Table 4 Summary of our data and literature using lateral interbody fusion for correction of adult spinal deformity

Significantly earlier PJK onset was observed in the OLIF51 group (8.6 months) than in the TLIF51 group (26.3 months), which was also earlier than that of previous reports (18.6–34.8 months) [38, 39]. Other reports found that the incidence of PJK could be reduced by minimally invasive lumbar interbody fusion and percutaneous fixation, which suggests that other factors may have accelerated PJK development after cMIS with OLIF at L5–S1 in our study [40, 41]. Faundez et al. reported an exaggerated upper lumbar lordosis resulting in junctional failure [39]. Previous studies reported that the ideal LLL/LL was 50–80% [30, 42]. According to our data, the LLL/LL of the OLIF51 group was within the ideal range. However, there was a lordotic curve at the thoracolumbar junction, which showed similar effect of exaggerated upper lumbar lordosis. The lordotic angle at the thoracolumbar junction related with the lordotic curve of the proximal rod (Fig. 1). The lordotic curve of the proximal rod was necessary to pass a long rod percutaneously through the lumbosacral curvature. However, it resulted in increased lordosis at the thoracolumbar junction, which might lead to early PJK. Postoperatively smaller SVA, higher LL correction, and smaller PI-LL in the OLIF51 group also seemed to contribute to earlier PJK onset [38, 43].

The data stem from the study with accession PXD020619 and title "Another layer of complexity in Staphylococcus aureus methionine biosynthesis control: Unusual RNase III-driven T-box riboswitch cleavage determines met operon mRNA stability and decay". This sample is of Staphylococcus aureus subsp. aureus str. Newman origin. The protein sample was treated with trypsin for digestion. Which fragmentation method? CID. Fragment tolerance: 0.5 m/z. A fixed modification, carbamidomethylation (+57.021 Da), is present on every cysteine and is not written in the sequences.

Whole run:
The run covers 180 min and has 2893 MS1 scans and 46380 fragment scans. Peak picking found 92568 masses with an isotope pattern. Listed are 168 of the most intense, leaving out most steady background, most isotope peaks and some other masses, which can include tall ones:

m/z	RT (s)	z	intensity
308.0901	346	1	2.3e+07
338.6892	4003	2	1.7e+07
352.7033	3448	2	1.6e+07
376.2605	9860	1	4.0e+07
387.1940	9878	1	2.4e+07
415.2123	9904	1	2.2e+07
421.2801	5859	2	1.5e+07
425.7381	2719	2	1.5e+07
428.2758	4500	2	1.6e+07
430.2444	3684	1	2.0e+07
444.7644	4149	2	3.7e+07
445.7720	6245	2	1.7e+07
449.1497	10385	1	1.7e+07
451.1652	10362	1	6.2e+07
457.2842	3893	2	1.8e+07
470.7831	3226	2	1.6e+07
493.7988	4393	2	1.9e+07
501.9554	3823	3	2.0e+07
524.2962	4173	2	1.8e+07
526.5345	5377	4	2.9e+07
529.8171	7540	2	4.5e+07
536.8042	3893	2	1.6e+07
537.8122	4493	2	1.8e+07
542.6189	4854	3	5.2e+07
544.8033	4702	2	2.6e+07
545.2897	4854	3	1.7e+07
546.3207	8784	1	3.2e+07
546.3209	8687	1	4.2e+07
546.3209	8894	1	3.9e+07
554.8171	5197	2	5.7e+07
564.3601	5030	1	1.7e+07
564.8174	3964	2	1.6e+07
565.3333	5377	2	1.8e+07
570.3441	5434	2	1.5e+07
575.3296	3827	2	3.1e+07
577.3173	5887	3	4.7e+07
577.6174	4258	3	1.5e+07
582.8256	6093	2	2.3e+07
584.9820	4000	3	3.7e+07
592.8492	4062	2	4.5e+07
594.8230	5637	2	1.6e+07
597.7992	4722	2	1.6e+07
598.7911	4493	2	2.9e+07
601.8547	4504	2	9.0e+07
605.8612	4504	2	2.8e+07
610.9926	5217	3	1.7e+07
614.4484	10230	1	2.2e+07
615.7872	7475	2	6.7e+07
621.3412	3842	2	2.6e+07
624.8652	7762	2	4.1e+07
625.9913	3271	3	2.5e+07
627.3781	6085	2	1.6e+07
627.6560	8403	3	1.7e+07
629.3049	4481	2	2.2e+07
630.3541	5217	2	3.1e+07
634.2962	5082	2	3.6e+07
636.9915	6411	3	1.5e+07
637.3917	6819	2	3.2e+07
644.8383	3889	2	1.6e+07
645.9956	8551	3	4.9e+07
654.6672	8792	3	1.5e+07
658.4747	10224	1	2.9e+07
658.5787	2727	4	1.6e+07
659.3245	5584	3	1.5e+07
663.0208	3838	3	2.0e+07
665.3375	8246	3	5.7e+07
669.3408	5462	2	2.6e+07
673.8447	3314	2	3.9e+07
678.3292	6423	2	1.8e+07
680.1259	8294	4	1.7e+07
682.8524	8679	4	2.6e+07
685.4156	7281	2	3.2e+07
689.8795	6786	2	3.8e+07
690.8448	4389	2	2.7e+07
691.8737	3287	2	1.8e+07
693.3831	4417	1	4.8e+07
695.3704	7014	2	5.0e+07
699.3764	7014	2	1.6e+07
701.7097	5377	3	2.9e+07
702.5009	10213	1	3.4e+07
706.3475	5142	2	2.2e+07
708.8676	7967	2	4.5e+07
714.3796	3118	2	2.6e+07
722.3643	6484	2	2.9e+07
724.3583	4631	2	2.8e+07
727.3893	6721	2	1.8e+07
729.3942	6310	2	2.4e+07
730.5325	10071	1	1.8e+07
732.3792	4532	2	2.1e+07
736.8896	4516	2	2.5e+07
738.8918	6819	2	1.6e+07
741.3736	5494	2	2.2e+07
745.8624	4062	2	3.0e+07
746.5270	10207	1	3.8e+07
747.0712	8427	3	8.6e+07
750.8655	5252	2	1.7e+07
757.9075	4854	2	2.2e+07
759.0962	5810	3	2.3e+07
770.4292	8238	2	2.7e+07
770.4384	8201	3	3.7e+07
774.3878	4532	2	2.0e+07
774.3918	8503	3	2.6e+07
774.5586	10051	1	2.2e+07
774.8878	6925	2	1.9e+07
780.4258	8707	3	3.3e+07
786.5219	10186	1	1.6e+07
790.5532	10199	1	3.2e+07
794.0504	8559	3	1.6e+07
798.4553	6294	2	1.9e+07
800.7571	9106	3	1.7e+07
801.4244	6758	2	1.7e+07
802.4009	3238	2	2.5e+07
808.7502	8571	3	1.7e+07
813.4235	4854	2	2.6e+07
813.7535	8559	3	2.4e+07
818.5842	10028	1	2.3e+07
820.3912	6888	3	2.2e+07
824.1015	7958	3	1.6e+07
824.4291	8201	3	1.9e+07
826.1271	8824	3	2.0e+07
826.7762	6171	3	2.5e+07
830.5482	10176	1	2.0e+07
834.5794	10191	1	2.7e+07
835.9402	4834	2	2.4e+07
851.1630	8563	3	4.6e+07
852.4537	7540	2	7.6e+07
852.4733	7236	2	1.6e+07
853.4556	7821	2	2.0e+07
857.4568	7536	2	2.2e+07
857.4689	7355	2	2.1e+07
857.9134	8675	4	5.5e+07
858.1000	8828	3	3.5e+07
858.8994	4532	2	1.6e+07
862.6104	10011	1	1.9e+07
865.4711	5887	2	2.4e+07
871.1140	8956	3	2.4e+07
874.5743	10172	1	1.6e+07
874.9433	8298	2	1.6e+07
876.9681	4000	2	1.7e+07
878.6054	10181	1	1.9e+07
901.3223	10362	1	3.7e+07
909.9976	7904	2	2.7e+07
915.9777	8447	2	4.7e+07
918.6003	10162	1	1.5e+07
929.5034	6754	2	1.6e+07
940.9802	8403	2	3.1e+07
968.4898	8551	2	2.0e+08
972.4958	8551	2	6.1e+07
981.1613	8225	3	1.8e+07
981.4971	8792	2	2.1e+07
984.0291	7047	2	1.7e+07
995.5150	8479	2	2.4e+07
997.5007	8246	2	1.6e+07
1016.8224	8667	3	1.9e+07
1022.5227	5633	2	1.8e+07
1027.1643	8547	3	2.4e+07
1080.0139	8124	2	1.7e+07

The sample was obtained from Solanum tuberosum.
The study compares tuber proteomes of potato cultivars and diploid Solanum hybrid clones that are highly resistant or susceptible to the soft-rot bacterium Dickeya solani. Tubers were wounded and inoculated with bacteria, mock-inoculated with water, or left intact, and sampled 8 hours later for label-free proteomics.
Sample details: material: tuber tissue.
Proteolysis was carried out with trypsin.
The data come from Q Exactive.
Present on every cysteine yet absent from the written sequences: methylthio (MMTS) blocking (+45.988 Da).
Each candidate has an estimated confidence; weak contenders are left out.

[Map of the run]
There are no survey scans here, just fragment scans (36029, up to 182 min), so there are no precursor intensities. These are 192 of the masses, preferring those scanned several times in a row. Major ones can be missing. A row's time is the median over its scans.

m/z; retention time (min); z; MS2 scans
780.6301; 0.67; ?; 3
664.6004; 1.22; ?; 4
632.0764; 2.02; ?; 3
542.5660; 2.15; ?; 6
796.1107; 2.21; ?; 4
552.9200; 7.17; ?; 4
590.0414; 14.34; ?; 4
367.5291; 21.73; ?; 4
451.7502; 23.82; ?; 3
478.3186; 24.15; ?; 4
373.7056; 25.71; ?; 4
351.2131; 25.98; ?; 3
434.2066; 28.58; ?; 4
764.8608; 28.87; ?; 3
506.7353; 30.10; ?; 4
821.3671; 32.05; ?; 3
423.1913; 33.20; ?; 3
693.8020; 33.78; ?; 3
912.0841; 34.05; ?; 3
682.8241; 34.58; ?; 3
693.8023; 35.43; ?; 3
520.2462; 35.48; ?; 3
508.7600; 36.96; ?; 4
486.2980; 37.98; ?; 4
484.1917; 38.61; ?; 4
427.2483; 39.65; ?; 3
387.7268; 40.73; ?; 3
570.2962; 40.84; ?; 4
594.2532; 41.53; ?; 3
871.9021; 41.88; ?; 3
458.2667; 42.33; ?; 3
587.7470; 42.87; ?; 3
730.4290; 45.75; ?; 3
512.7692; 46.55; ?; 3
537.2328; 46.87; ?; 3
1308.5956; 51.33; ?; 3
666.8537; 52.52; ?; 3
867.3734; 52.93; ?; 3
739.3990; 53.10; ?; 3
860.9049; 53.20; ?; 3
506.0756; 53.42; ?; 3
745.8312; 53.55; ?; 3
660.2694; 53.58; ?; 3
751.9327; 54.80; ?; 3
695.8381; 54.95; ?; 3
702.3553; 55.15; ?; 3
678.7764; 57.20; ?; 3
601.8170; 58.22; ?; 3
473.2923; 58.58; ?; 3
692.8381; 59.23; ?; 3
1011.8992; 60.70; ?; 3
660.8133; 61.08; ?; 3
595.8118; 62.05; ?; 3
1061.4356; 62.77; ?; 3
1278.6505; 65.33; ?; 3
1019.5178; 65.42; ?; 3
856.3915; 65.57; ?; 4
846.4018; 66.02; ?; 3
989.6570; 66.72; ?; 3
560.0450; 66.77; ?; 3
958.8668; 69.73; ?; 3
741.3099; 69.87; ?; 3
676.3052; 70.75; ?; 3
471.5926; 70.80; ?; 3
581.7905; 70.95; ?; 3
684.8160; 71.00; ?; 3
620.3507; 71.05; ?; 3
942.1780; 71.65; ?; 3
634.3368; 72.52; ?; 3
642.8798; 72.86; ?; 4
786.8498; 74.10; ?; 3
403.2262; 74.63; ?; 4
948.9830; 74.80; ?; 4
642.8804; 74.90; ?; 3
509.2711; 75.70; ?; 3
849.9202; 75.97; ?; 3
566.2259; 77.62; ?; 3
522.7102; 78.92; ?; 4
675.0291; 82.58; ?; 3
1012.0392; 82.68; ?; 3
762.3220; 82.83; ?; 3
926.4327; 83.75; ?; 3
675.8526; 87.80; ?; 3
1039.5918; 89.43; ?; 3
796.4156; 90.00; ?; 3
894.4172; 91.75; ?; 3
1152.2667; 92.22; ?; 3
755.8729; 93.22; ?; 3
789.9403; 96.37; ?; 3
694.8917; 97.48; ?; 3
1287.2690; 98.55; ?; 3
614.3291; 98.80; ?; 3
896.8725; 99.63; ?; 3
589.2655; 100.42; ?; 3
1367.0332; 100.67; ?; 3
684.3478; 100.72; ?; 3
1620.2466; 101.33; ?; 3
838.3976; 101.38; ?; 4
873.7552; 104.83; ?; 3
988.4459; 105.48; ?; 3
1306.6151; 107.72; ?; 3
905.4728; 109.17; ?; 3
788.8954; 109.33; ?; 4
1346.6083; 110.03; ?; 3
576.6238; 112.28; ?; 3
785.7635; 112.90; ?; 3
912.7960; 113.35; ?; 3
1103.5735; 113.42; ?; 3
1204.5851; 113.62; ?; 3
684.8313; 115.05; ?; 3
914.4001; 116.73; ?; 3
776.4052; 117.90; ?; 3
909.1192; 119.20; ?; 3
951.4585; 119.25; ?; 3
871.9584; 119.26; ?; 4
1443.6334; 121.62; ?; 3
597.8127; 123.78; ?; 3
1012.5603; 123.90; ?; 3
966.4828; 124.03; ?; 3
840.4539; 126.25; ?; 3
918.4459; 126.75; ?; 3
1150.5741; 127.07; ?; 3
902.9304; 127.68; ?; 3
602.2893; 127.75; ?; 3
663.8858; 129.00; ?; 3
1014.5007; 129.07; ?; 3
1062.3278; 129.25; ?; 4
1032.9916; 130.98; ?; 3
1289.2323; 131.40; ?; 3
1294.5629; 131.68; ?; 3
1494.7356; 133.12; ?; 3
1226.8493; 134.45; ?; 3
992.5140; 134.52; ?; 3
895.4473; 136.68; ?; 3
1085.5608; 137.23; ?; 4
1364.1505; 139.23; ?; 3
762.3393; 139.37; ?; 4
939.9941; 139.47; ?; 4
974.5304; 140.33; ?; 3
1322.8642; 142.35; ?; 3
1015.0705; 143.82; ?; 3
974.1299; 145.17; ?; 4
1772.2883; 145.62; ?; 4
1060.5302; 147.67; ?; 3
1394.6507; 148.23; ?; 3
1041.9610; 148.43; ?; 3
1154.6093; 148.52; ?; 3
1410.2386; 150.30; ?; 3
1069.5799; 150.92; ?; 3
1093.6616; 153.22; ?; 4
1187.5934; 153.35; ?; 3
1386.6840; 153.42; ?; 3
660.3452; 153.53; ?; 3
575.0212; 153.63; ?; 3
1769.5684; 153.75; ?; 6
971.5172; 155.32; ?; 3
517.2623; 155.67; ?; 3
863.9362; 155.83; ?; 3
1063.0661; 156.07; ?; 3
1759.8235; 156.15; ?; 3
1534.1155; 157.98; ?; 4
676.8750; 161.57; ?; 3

The retrospective design is the major limitation of this study. Although the follow-up period was at least 2 years, a larger number of patients and longer follow-up is necessary because correcting marked sagittal deformity using cMIS is a relatively new trial. Multicenter studies performing similar cMIS are therefore needed. We suggested several factors responsible for the improved correction of marked sagittal deformity, but other mechanisms should be further investigated. Rigid deformity itself was not evaluated in this study, but we could not rule out completely the effect of rigid joints on the sagittal correction by cMIS. Considering that early PJK in the OLIF51 group is associated with exaggerated proximal lordosis, we tried to reduce it by making a kyphotic angle at the proximal rods (data not presented), but still do not know the exact underlying cause because the preventive effects can only be observed after a longer period. Our results cannot be applied for adolescent idiopathic scoliosis because we studied only for ASD.